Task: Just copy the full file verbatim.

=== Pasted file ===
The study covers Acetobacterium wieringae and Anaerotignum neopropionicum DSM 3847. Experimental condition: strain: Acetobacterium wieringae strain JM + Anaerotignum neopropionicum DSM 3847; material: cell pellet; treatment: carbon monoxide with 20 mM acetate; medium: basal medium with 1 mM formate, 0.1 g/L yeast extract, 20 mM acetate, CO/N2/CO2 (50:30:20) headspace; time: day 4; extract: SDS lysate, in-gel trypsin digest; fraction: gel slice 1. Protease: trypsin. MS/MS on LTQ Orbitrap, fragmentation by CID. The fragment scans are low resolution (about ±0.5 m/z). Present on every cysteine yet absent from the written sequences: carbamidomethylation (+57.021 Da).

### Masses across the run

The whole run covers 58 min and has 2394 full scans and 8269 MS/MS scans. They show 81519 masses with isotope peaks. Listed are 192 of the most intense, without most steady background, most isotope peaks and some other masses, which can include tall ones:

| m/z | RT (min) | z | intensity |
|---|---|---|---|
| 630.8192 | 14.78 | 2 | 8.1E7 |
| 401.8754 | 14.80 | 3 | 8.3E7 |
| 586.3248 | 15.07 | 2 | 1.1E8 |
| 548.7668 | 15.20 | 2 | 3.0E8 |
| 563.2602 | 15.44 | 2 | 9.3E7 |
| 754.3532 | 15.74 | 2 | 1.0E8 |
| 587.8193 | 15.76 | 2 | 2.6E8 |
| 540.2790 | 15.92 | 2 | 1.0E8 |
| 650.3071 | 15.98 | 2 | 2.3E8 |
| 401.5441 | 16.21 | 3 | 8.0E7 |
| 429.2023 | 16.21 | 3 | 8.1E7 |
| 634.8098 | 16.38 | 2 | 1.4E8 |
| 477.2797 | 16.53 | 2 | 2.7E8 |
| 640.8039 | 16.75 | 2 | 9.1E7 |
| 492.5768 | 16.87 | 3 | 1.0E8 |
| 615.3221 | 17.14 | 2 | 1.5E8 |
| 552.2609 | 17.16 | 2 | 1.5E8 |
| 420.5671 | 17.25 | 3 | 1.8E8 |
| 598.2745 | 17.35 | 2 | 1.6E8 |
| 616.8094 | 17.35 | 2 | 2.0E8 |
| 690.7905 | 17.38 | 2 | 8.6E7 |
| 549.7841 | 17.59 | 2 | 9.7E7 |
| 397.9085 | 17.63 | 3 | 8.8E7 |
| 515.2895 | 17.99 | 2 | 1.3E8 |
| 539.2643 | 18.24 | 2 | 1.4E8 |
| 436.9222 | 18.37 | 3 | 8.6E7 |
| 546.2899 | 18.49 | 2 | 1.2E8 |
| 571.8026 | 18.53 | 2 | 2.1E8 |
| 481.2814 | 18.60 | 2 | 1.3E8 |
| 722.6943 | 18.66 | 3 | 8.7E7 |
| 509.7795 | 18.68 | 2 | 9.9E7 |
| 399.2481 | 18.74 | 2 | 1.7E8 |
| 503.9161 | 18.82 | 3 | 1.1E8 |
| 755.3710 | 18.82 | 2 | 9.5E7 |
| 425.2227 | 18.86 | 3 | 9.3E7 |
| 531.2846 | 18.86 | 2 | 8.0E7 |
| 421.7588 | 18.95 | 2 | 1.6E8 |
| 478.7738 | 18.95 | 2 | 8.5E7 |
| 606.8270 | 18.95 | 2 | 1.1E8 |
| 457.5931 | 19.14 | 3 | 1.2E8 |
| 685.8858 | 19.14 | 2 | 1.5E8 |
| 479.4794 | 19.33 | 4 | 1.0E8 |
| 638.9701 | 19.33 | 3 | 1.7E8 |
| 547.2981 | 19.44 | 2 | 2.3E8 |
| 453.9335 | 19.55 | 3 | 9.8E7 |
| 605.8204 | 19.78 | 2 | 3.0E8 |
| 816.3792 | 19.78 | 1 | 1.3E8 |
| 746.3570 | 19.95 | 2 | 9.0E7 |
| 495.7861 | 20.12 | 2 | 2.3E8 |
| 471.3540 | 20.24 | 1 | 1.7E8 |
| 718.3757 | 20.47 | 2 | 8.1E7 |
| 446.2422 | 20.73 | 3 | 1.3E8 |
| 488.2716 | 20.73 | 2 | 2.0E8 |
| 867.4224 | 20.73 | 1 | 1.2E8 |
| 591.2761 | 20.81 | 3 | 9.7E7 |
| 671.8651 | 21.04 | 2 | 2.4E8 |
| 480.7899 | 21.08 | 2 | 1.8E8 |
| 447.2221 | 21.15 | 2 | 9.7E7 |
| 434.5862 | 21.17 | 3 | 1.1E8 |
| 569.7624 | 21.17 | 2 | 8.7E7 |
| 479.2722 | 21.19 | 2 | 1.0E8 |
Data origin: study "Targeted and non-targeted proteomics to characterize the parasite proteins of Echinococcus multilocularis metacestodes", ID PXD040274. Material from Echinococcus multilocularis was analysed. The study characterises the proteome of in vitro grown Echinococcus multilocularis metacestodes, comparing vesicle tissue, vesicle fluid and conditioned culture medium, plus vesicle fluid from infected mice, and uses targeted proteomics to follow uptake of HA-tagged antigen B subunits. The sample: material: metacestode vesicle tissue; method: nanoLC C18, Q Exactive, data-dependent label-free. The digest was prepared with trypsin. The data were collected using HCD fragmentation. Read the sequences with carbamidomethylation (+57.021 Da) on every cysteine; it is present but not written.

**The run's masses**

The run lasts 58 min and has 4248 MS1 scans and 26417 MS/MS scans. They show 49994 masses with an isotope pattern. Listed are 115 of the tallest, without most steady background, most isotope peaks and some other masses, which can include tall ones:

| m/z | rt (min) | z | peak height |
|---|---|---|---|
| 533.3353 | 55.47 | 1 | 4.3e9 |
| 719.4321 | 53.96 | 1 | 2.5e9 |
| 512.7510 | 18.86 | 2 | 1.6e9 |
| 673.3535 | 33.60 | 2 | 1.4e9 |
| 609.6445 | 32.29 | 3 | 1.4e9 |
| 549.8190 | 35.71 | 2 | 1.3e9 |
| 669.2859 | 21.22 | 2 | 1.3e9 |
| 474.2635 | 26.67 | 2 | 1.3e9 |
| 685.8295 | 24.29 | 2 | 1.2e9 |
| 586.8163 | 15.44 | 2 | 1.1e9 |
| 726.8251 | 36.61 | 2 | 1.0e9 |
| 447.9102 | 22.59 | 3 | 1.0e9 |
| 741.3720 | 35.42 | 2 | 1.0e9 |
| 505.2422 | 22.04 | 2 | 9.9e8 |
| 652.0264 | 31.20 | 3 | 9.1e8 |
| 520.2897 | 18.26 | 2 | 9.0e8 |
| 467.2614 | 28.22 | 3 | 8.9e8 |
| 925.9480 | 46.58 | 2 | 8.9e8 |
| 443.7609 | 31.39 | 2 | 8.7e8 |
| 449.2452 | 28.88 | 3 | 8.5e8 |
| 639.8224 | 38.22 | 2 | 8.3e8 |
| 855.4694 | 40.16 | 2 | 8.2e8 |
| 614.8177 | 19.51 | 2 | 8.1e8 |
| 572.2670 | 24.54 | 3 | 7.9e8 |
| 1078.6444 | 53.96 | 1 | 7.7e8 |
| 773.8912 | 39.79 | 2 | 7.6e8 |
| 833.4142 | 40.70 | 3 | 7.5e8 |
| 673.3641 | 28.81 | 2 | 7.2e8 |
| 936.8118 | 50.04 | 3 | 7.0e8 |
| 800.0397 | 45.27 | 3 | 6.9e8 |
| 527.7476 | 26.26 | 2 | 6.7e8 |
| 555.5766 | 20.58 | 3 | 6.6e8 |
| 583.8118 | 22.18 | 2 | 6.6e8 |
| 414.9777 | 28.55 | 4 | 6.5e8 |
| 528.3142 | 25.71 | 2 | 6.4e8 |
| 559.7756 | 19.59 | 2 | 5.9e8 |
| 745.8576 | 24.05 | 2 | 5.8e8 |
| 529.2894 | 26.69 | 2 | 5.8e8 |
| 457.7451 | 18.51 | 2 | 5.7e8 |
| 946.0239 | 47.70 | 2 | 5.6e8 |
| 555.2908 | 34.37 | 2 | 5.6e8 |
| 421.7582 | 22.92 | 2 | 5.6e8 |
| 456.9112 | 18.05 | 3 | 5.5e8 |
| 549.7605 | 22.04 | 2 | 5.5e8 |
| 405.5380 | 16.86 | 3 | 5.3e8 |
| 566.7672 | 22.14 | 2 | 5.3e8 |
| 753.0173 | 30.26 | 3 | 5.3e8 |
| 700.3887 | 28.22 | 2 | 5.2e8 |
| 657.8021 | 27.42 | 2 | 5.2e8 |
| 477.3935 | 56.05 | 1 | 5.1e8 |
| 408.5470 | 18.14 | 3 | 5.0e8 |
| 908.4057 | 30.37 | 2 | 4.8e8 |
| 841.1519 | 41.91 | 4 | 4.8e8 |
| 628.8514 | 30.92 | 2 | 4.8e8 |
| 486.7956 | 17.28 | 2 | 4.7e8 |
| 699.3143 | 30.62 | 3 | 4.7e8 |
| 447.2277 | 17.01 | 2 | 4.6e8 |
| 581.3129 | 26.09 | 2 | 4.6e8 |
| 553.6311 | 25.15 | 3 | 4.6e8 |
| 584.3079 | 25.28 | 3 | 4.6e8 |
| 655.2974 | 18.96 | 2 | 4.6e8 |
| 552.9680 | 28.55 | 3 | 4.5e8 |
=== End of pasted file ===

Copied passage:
The study covers Acetobacterium wieringae and Anaerotignum neopropionicum DSM 3847. Experimental condition: strain: Acetobacterium wieringae strain JM + Anaerotignum neopropionicum DSM 3847; material: cell pellet; treatment: carbon monoxide with 20 mM acetate; medium: basal medium with 1 mM formate, 0.1 g/L yeast extract, 20 mM acetate, CO/N2/CO2 (50:30:20) headspace; time: day 4; extract: SDS lysate, in-gel trypsin digest; fraction: gel slice 1. Protease: trypsin. MS/MS on LTQ Orbitrap, fragmentation by CID. The fragment scans are low resolution (about ±0.5 m/z). Present on every cysteine yet absent from the written sequences: carbamidomethylation (+57.021 Da).

### Masses across the run

The whole run covers 58 min and has 2394 full scans and 8269 MS/MS scans. They show 81519 masses with isotope peaks. Listed are 192 of the most intense, without most steady background, most isotope peaks and some other masses, which can include tall ones:

| m/z | RT (min) | z | intensity |
|---|---|---|---|
| 630.8192 | 14.78 | 2 | 8.1E7 |
| 401.8754 | 14.80 | 3 | 8.3E7 |
| 586.3248 | 15.07 | 2 | 1.1E8 |
| 548.7668 | 15.20 | 2 | 3.0E8 |
| 563.2602 | 15.44 | 2 | 9.3E7 |
| 754.3532 | 15.74 | 2 | 1.0E8 |
| 587.8193 | 15.76 | 2 | 2.6E8 |
| 540.2790 | 15.92 | 2 | 1.0E8 |
| 650.3071 | 15.98 | 2 | 2.3E8 |
| 401.5441 | 16.21 | 3 | 8.0E7 |
| 429.2023 | 16.21 | 3 | 8.1E7 |
| 634.8098 | 16.38 | 2 | 1.4E8 |
| 477.2797 | 16.53 | 2 | 2.7E8 |
| 640.8039 | 16.75 | 2 | 9.1E7 |
| 492.5768 | 16.87 | 3 | 1.0E8 |
| 615.3221 | 17.14 | 2 | 1.5E8 |
| 552.2609 | 17.16 | 2 | 1.5E8 |
| 420.5671 | 17.25 | 3 | 1.8E8 |
| 598.2745 | 17.35 | 2 | 1.6E8 |
| 616.8094 | 17.35 | 2 | 2.0E8 |
| 690.7905 | 17.38 | 2 | 8.6E7 |
| 549.7841 | 17.59 | 2 | 9.7E7 |
| 397.9085 | 17.63 | 3 | 8.8E7 |
| 515.2895 | 17.99 | 2 | 1.3E8 |
| 539.2643 | 18.24 | 2 | 1.4E8 |
| 436.9222 | 18.37 | 3 | 8.6E7 |
| 546.2899 | 18.49 | 2 | 1.2E8 |
| 571.8026 | 18.53 | 2 | 2.1E8 |
| 481.2814 | 18.60 | 2 | 1.3E8 |
| 722.6943 | 18.66 | 3 | 8.7E7 |
| 509.7795 | 18.68 | 2 | 9.9E7 |
| 399.2481 | 18.74 | 2 | 1.7E8 |
| 503.9161 | 18.82 | 3 | 1.1E8 |
| 755.3710 | 18.82 | 2 | 9.5E7 |
| 425.2227 | 18.86 | 3 | 9.3E7 |
| 531.2846 | 18.86 | 2 | 8.0E7 |
| 421.7588 | 18.95 | 2 | 1.6E8 |
| 478.7738 | 18.95 | 2 | 8.5E7 |
| 606.8270 | 18.95 | 2 | 1.1E8 |
| 457.5931 | 19.14 | 3 | 1.2E8 |
| 685.8858 | 19.14 | 2 | 1.5E8 |
| 479.4794 | 19.33 | 4 | 1.0E8 |
| 638.9701 | 19.33 | 3 | 1.7E8 |
| 547.2981 | 19.44 | 2 | 2.3E8 |
| 453.9335 | 19.55 | 3 | 9.8E7 |
| 605.8204 | 19.78 | 2 | 3.0E8 |
| 816.3792 | 19.78 | 1 | 1.3E8 |
| 746.3570 | 19.95 | 2 | 9.0E7 |
| 495.7861 | 20.12 | 2 | 2.3E8 |
| 471.3540 | 20.24 | 1 | 1.7E8 |
| 718.3757 | 20.47 | 2 | 8.1E7 |
| 446.2422 | 20.73 | 3 | 1.3E8 |
| 488.2716 | 20.73 | 2 | 2.0E8 |
| 867.4224 | 20.73 | 1 | 1.2E8 |
| 591.2761 | 20.81 | 3 | 9.7E7 |
| 671.8651 | 21.04 | 2 | 2.4E8 |
| 480.7899 | 21.08 | 2 | 1.8E8 |
| 447.2221 | 21.15 | 2 | 9.7E7 |
| 434.5862 | 21.17 | 3 | 1.1E8 |
| 569.7624 | 21.17 | 2 | 8.7E7 |
| 479.2722 | 21.19 | 2 | 1.0E8 |
Data origin: study "Targeted and non-targeted proteomics to characterize the parasite proteins of Echinococcus multilocularis metacestodes", ID PXD040274. Material from Echinococcus multilocularis was analysed. The study characterises the proteome of in vitro grown Echinococcus multilocularis metacestodes, comparing vesicle tissue, vesicle fluid and conditioned culture medium, plus vesicle fluid from infected mice, and uses targeted proteomics to follow uptake of HA-tagged antigen B subunits. The sample: material: metacestode vesicle tissue; method: nanoLC C18, Q Exactive, data-dependent label-free. The digest was prepared with trypsin. The data were collected using HCD fragmentation. Read the sequences with carbamidomethylation (+57.021 Da) on every cysteine; it is present but not written.

**The run's masses**

The run lasts 58 min and has 4248 MS1 scans and 26417 MS/MS scans. They show 49994 masses with an isotope pattern. Listed are 115 of the tallest, without most steady background, most isotope peaks and some other masses, which can include tall ones:

| m/z | rt (min) | z | peak height |
|---|---|---|---|
| 533.3353 | 55.47 | 1 | 4.3e9 |
| 719.4321 | 53.96 | 1 | 2.5e9 |
| 512.7510 | 18.86 | 2 | 1.6e9 |
| 673.3535 | 33.60 | 2 | 1.4e9 |
| 609.6445 | 32.29 | 3 | 1.4e9 |
| 549.8190 | 35.71 | 2 | 1.3e9 |
| 669.2859 | 21.22 | 2 | 1.3e9 |
| 474.2635 | 26.67 | 2 | 1.3e9 |
| 685.8295 | 24.29 | 2 | 1.2e9 |
| 586.8163 | 15.44 | 2 | 1.1e9 |
| 726.8251 | 36.61 | 2 | 1.0e9 |
| 447.9102 | 22.59 | 3 | 1.0e9 |
| 741.3720 | 35.42 | 2 | 1.0e9 |
| 505.2422 | 22.04 | 2 | 9.9e8 |
| 652.0264 | 31.20 | 3 | 9.1e8 |
| 520.2897 | 18.26 | 2 | 9.0e8 |
| 467.2614 | 28.22 | 3 | 8.9e8 |
| 925.9480 | 46.58 | 2 | 8.9e8 |
| 443.7609 | 31.39 | 2 | 8.7e8 |
| 449.2452 | 28.88 | 3 | 8.5e8 |
| 639.8224 | 38.22 | 2 | 8.3e8 |
| 855.4694 | 40.16 | 2 | 8.2e8 |
| 614.8177 | 19.51 | 2 | 8.1e8 |
| 572.2670 | 24.54 | 3 | 7.9e8 |
| 1078.6444 | 53.96 | 1 | 7.7e8 |
| 773.8912 | 39.79 | 2 | 7.6e8 |
| 833.4142 | 40.70 | 3 | 7.5e8 |
| 673.3641 | 28.81 | 2 | 7.2e8 |
| 936.8118 | 50.04 | 3 | 7.0e8 |
| 800.0397 | 45.27 | 3 | 6.9e8 |
| 527.7476 | 26.26 | 2 | 6.7e8 |
| 555.5766 | 20.58 | 3 | 6.6e8 |
| 583.8118 | 22.18 | 2 | 6.6e8 |
| 414.9777 | 28.55 | 4 | 6.5e8 |
| 528.3142 | 25.71 | 2 | 6.4e8 |
| 559.7756 | 19.59 | 2 | 5.9e8 |
| 745.8576 | 24.05 | 2 | 5.8e8 |
| 529.2894 | 26.69 | 2 | 5.8e8 |
| 457.7451 | 18.51 | 2 | 5.7e8 |
| 946.0239 | 47.70 | 2 | 5.6e8 |
| 555.2908 | 34.37 | 2 | 5.6e8 |
| 421.7582 | 22.92 | 2 | 5.6e8 |
| 456.9112 | 18.05 | 3 | 5.5e8 |
| 549.7605 | 22.04 | 2 | 5.5e8 |
| 405.5380 | 16.86 | 3 | 5.3e8 |
| 566.7672 | 22.14 | 2 | 5.3e8 |
| 753.0173 | 30.26 | 3 | 5.3e8 |
| 700.3887 | 28.22 | 2 | 5.2e8 |
| 657.8021 | 27.42 | 2 | 5.2e8 |
| 477.3935 | 56.05 | 1 | 5.1e8 |
| 408.5470 | 18.14 | 3 | 5.0e8 |
| 908.4057 | 30.37 | 2 | 4.8e8 |
| 841.1519 | 41.91 | 4 | 4.8e8 |
| 628.8514 | 30.92 | 2 | 4.8e8 |
| 486.7956 | 17.28 | 2 | 4.7e8 |
| 699.3143 | 30.62 | 3 | 4.7e8 |
| 447.2277 | 17.01 | 2 | 4.6e8 |
| 581.3129 | 26.09 | 2 | 4.6e8 |
| 553.6311 | 25.15 | 3 | 4.6e8 |
| 584.3079 | 25.28 | 3 | 4.6e8 |
| 655.2974 | 18.96 | 2 | 4.6e8 |
| 552.9680 | 28.55 | 3 | 4.5e8 |